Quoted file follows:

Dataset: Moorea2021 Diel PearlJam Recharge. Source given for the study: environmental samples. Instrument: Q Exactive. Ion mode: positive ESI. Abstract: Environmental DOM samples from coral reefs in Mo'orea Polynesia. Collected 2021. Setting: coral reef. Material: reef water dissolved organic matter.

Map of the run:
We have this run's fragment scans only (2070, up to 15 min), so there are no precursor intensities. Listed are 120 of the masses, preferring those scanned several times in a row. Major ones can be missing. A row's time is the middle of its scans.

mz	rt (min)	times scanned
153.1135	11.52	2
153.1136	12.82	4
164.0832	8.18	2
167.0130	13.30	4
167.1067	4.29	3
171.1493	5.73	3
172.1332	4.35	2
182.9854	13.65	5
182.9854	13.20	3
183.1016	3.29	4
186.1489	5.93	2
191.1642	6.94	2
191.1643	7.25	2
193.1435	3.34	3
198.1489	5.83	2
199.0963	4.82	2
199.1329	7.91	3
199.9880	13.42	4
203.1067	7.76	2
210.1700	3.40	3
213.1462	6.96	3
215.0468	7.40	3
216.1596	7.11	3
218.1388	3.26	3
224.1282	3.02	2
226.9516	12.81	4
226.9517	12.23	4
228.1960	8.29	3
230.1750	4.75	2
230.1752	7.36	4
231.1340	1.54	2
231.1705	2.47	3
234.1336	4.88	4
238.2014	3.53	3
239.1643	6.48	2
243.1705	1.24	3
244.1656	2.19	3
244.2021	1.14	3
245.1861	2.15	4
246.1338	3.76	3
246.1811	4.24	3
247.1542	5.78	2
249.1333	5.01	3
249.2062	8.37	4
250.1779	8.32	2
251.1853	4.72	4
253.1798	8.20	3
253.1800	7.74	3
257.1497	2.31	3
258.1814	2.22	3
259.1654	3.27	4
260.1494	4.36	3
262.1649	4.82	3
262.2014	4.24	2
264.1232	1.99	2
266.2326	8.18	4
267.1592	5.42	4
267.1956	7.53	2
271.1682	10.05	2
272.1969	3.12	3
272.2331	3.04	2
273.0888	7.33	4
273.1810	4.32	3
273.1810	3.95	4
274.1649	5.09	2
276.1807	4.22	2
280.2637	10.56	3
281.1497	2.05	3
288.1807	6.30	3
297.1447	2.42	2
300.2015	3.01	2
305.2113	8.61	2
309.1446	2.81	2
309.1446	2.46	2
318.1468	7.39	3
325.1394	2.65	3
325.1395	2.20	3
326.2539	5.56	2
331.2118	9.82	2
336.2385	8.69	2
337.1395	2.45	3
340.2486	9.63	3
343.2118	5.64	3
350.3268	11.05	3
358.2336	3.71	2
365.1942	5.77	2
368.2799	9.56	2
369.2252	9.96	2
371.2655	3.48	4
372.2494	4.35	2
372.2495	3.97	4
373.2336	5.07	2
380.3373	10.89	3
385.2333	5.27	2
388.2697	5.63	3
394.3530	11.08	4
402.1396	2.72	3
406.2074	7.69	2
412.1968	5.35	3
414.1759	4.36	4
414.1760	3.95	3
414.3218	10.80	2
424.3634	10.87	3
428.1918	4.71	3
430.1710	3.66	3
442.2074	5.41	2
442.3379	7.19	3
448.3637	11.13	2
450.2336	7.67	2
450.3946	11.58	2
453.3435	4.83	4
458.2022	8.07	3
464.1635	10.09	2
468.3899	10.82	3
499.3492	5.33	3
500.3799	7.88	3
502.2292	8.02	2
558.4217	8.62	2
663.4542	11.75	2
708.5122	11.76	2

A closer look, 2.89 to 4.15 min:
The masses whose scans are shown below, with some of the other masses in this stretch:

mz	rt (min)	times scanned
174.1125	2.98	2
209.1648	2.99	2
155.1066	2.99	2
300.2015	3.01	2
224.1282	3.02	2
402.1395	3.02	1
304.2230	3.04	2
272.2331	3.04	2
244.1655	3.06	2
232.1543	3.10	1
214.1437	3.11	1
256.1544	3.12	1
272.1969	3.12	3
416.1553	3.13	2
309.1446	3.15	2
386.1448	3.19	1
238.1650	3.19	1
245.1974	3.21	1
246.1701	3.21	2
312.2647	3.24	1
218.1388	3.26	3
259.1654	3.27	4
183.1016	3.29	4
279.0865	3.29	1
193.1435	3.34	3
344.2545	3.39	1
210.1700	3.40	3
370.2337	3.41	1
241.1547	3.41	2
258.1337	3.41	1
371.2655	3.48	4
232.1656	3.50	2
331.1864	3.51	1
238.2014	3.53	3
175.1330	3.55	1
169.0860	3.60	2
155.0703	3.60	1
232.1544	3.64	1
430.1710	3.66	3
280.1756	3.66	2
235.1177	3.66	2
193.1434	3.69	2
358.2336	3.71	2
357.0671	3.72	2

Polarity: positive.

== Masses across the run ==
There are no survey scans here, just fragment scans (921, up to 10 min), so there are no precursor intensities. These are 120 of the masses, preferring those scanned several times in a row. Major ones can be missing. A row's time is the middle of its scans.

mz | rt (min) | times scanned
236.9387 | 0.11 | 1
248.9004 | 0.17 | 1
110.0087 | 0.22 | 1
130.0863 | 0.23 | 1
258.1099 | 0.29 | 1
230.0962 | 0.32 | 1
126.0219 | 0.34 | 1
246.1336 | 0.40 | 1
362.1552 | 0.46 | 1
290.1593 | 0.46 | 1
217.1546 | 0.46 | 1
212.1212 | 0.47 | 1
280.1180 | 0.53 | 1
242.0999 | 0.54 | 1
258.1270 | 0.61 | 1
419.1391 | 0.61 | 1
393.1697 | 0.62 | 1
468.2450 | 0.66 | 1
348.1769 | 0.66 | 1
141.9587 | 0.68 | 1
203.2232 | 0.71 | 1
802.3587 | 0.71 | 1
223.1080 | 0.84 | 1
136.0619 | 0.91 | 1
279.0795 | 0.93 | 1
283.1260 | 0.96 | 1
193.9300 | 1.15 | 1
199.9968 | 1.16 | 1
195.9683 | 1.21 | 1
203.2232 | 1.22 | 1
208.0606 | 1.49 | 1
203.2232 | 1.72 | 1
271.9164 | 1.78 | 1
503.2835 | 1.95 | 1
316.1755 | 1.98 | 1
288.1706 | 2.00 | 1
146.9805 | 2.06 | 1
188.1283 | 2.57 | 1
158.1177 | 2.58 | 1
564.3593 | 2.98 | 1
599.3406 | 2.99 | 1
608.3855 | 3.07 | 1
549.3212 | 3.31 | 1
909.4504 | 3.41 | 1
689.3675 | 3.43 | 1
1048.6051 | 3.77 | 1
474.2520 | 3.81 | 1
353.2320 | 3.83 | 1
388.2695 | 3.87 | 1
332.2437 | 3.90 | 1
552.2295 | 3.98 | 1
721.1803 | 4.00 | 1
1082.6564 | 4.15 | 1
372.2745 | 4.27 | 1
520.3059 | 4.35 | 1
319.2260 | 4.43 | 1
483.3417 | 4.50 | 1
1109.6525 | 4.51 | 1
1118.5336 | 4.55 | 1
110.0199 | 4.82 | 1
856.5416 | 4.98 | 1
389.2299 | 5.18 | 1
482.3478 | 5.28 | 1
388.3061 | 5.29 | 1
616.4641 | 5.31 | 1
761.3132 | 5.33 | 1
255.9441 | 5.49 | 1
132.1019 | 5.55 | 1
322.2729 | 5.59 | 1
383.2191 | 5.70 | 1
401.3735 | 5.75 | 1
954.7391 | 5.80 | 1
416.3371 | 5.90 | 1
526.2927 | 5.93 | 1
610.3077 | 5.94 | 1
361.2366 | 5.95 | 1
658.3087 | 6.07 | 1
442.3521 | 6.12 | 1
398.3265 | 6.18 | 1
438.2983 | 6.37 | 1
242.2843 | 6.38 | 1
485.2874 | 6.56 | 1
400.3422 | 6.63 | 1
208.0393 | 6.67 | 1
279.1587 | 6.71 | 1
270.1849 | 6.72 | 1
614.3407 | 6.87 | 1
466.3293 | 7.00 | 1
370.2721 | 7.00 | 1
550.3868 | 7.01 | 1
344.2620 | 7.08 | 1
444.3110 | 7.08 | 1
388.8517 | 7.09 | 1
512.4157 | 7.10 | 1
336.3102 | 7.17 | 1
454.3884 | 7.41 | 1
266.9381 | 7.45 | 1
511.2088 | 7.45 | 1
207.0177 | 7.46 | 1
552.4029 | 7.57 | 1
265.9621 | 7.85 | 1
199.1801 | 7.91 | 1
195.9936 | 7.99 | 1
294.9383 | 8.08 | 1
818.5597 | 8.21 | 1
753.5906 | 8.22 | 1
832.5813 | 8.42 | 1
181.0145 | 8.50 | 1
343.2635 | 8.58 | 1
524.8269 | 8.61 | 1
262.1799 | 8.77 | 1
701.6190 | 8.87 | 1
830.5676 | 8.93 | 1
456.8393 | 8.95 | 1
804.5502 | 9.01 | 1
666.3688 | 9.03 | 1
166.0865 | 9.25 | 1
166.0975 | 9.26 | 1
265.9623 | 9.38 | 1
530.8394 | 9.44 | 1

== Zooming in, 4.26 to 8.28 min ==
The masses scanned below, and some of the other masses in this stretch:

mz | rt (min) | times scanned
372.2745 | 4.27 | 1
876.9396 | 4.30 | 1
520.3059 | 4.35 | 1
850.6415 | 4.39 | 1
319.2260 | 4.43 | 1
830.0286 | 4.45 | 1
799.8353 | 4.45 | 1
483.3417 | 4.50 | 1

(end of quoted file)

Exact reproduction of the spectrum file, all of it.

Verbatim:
Dataset: Moorea2021 Diel PearlJam Recharge. Source given for the study: environmental samples. Instrument: Q Exactive. Ion mode: positive ESI. Abstract: Environmental DOM samples from coral reefs in Mo'orea Polynesia. Collected 2021. Setting: coral reef. Material: reef water dissolved organic matter.

Map of the run:
We have this run's fragment scans only (2070, up to 15 min), so there are no precursor intensities. Listed are 120 of the masses, preferring those scanned several times in a row. Major ones can be missing. A row's time is the middle of its scans.

mz	rt (min)	times scanned
153.1135	11.52	2
153.1136	12.82	4
164.0832	8.18	2
167.0130	13.30	4
167.1067	4.29	3
171.1493	5.73	3
172.1332	4.35	2
182.9854	13.65	5
182.9854	13.20	3
183.1016	3.29	4
186.1489	5.93	2
191.1642	6.94	2
191.1643	7.25	2
193.1435	3.34	3
198.1489	5.83	2
199.0963	4.82	2
199.1329	7.91	3
199.9880	13.42	4
203.1067	7.76	2
210.1700	3.40	3
213.1462	6.96	3
215.0468	7.40	3
216.1596	7.11	3
218.1388	3.26	3
224.1282	3.02	2
226.9516	12.81	4
226.9517	12.23	4
228.1960	8.29	3
230.1750	4.75	2
230.1752	7.36	4
231.1340	1.54	2
231.1705	2.47	3
234.1336	4.88	4
238.2014	3.53	3
239.1643	6.48	2
243.1705	1.24	3
244.1656	2.19	3
244.2021	1.14	3
245.1861	2.15	4
246.1338	3.76	3
246.1811	4.24	3
247.1542	5.78	2
249.1333	5.01	3
249.2062	8.37	4
250.1779	8.32	2
251.1853	4.72	4
253.1798	8.20	3
253.1800	7.74	3
257.1497	2.31	3
258.1814	2.22	3
259.1654	3.27	4
260.1494	4.36	3
262.1649	4.82	3
262.2014	4.24	2
264.1232	1.99	2
266.2326	8.18	4
267.1592	5.42	4
267.1956	7.53	2
271.1682	10.05	2
272.1969	3.12	3
272.2331	3.04	2
273.0888	7.33	4
273.1810	4.32	3
273.1810	3.95	4
274.1649	5.09	2
276.1807	4.22	2
280.2637	10.56	3
281.1497	2.05	3
288.1807	6.30	3
297.1447	2.42	2
300.2015	3.01	2
305.2113	8.61	2
309.1446	2.81	2
309.1446	2.46	2
318.1468	7.39	3
325.1394	2.65	3
325.1395	2.20	3
326.2539	5.56	2
331.2118	9.82	2
336.2385	8.69	2
337.1395	2.45	3
340.2486	9.63	3
343.2118	5.64	3
350.3268	11.05	3
358.2336	3.71	2
365.1942	5.77	2
368.2799	9.56	2
369.2252	9.96	2
371.2655	3.48	4
372.2494	4.35	2
372.2495	3.97	4
373.2336	5.07	2
380.3373	10.89	3
385.2333	5.27	2
388.2697	5.63	3
394.3530	11.08	4
402.1396	2.72	3
406.2074	7.69	2
412.1968	5.35	3
414.1759	4.36	4
414.1760	3.95	3
414.3218	10.80	2
424.3634	10.87	3
428.1918	4.71	3
430.1710	3.66	3
442.2074	5.41	2
442.3379	7.19	3
448.3637	11.13	2
450.2336	7.67	2
450.3946	11.58	2
453.3435	4.83	4
458.2022	8.07	3
464.1635	10.09	2
468.3899	10.82	3
499.3492	5.33	3
500.3799	7.88	3
502.2292	8.02	2
558.4217	8.62	2
663.4542	11.75	2
708.5122	11.76	2

A closer look, 2.89 to 4.15 min:
The masses whose scans are shown below, with some of the other masses in this stretch:

mz	rt (min)	times scanned
174.1125	2.98	2
209.1648	2.99	2
155.1066	2.99	2
300.2015	3.01	2
224.1282	3.02	2
402.1395	3.02	1
304.2230	3.04	2
272.2331	3.04	2
244.1655	3.06	2
232.1543	3.10	1
214.1437	3.11	1
256.1544	3.12	1
272.1969	3.12	3
416.1553	3.13	2
309.1446	3.15	2
386.1448	3.19	1
238.1650	3.19	1
245.1974	3.21	1
246.1701	3.21	2
312.2647	3.24	1
218.1388	3.26	3
259.1654	3.27	4
183.1016	3.29	4
279.0865	3.29	1
193.1435	3.34	3
344.2545	3.39	1
210.1700	3.40	3
370.2337	3.41	1
241.1547	3.41	2
258.1337	3.41	1
371.2655	3.48	4
232.1656	3.50	2
331.1864	3.51	1
238.2014	3.53	3
175.1330	3.55	1
169.0860	3.60	2
155.0703	3.60	1
232.1544	3.64	1
430.1710	3.66	3
280.1756	3.66	2
235.1177	3.66	2
193.1434	3.69	2
358.2336	3.71	2
357.0671	3.72	2

Polarity: positive.

== Masses across the run ==
There are no survey scans here, just fragment scans (921, up to 10 min), so there are no precursor intensities. These are 120 of the masses, preferring those scanned several times in a row. Major ones can be missing. A row's time is the middle of its scans.

mz | rt (min) | times scanned
236.9387 | 0.11 | 1
248.9004 | 0.17 | 1
110.0087 | 0.22 | 1
130.0863 | 0.23 | 1
258.1099 | 0.29 | 1
230.0962 | 0.32 | 1
126.0219 | 0.34 | 1
246.1336 | 0.40 | 1
362.1552 | 0.46 | 1
290.1593 | 0.46 | 1
217.1546 | 0.46 | 1
212.1212 | 0.47 | 1
280.1180 | 0.53 | 1
242.0999 | 0.54 | 1
258.1270 | 0.61 | 1
419.1391 | 0.61 | 1
393.1697 | 0.62 | 1
468.2450 | 0.66 | 1
348.1769 | 0.66 | 1
141.9587 | 0.68 | 1
203.2232 | 0.71 | 1
802.3587 | 0.71 | 1
223.1080 | 0.84 | 1
136.0619 | 0.91 | 1
279.0795 | 0.93 | 1
283.1260 | 0.96 | 1
193.9300 | 1.15 | 1
199.9968 | 1.16 | 1
195.9683 | 1.21 | 1
203.2232 | 1.22 | 1
208.0606 | 1.49 | 1
203.2232 | 1.72 | 1
271.9164 | 1.78 | 1
503.2835 | 1.95 | 1
316.1755 | 1.98 | 1
288.1706 | 2.00 | 1
146.9805 | 2.06 | 1
188.1283 | 2.57 | 1
158.1177 | 2.58 | 1
564.3593 | 2.98 | 1
599.3406 | 2.99 | 1
608.3855 | 3.07 | 1
549.3212 | 3.31 | 1
909.4504 | 3.41 | 1
689.3675 | 3.43 | 1
1048.6051 | 3.77 | 1
474.2520 | 3.81 | 1
353.2320 | 3.83 | 1
388.2695 | 3.87 | 1
332.2437 | 3.90 | 1
552.2295 | 3.98 | 1
721.1803 | 4.00 | 1
1082.6564 | 4.15 | 1
372.2745 | 4.27 | 1
520.3059 | 4.35 | 1
319.2260 | 4.43 | 1
483.3417 | 4.50 | 1
1109.6525 | 4.51 | 1
1118.5336 | 4.55 | 1
110.0199 | 4.82 | 1
856.5416 | 4.98 | 1
389.2299 | 5.18 | 1
482.3478 | 5.28 | 1
388.3061 | 5.29 | 1
616.4641 | 5.31 | 1
761.3132 | 5.33 | 1
255.9441 | 5.49 | 1
132.1019 | 5.55 | 1
322.2729 | 5.59 | 1
383.2191 | 5.70 | 1
401.3735 | 5.75 | 1
954.7391 | 5.80 | 1
416.3371 | 5.90 | 1
526.2927 | 5.93 | 1
610.3077 | 5.94 | 1
361.2366 | 5.95 | 1
658.3087 | 6.07 | 1
442.3521 | 6.12 | 1
398.3265 | 6.18 | 1
438.2983 | 6.37 | 1
242.2843 | 6.38 | 1
485.2874 | 6.56 | 1
400.3422 | 6.63 | 1
208.0393 | 6.67 | 1
279.1587 | 6.71 | 1
270.1849 | 6.72 | 1
614.3407 | 6.87 | 1
466.3293 | 7.00 | 1
370.2721 | 7.00 | 1
550.3868 | 7.01 | 1
344.2620 | 7.08 | 1
444.3110 | 7.08 | 1
388.8517 | 7.09 | 1
512.4157 | 7.10 | 1
336.3102 | 7.17 | 1
454.3884 | 7.41 | 1
266.9381 | 7.45 | 1
511.2088 | 7.45 | 1
207.0177 | 7.46 | 1
552.4029 | 7.57 | 1
265.9621 | 7.85 | 1
199.1801 | 7.91 | 1
195.9936 | 7.99 | 1
294.9383 | 8.08 | 1
818.5597 | 8.21 | 1
753.5906 | 8.22 | 1
832.5813 | 8.42 | 1
181.0145 | 8.50 | 1
343.2635 | 8.58 | 1
524.8269 | 8.61 | 1
262.1799 | 8.77 | 1
701.6190 | 8.87 | 1
830.5676 | 8.93 | 1
456.8393 | 8.95 | 1
804.5502 | 9.01 | 1
666.3688 | 9.03 | 1
166.0865 | 9.25 | 1
166.0975 | 9.26 | 1
265.9623 | 9.38 | 1
530.8394 | 9.44 | 1

== Zooming in, 4.26 to 8.28 min ==
The masses scanned below, and some of the other masses in this stretch:

mz | rt (min) | times scanned
372.2745 | 4.27 | 1
876.9396 | 4.30 | 1
520.3059 | 4.35 | 1
850.6415 | 4.39 | 1
319.2260 | 4.43 | 1
830.0286 | 4.45 | 1
799.8353 | 4.45 | 1
483.3417 | 4.50 | 1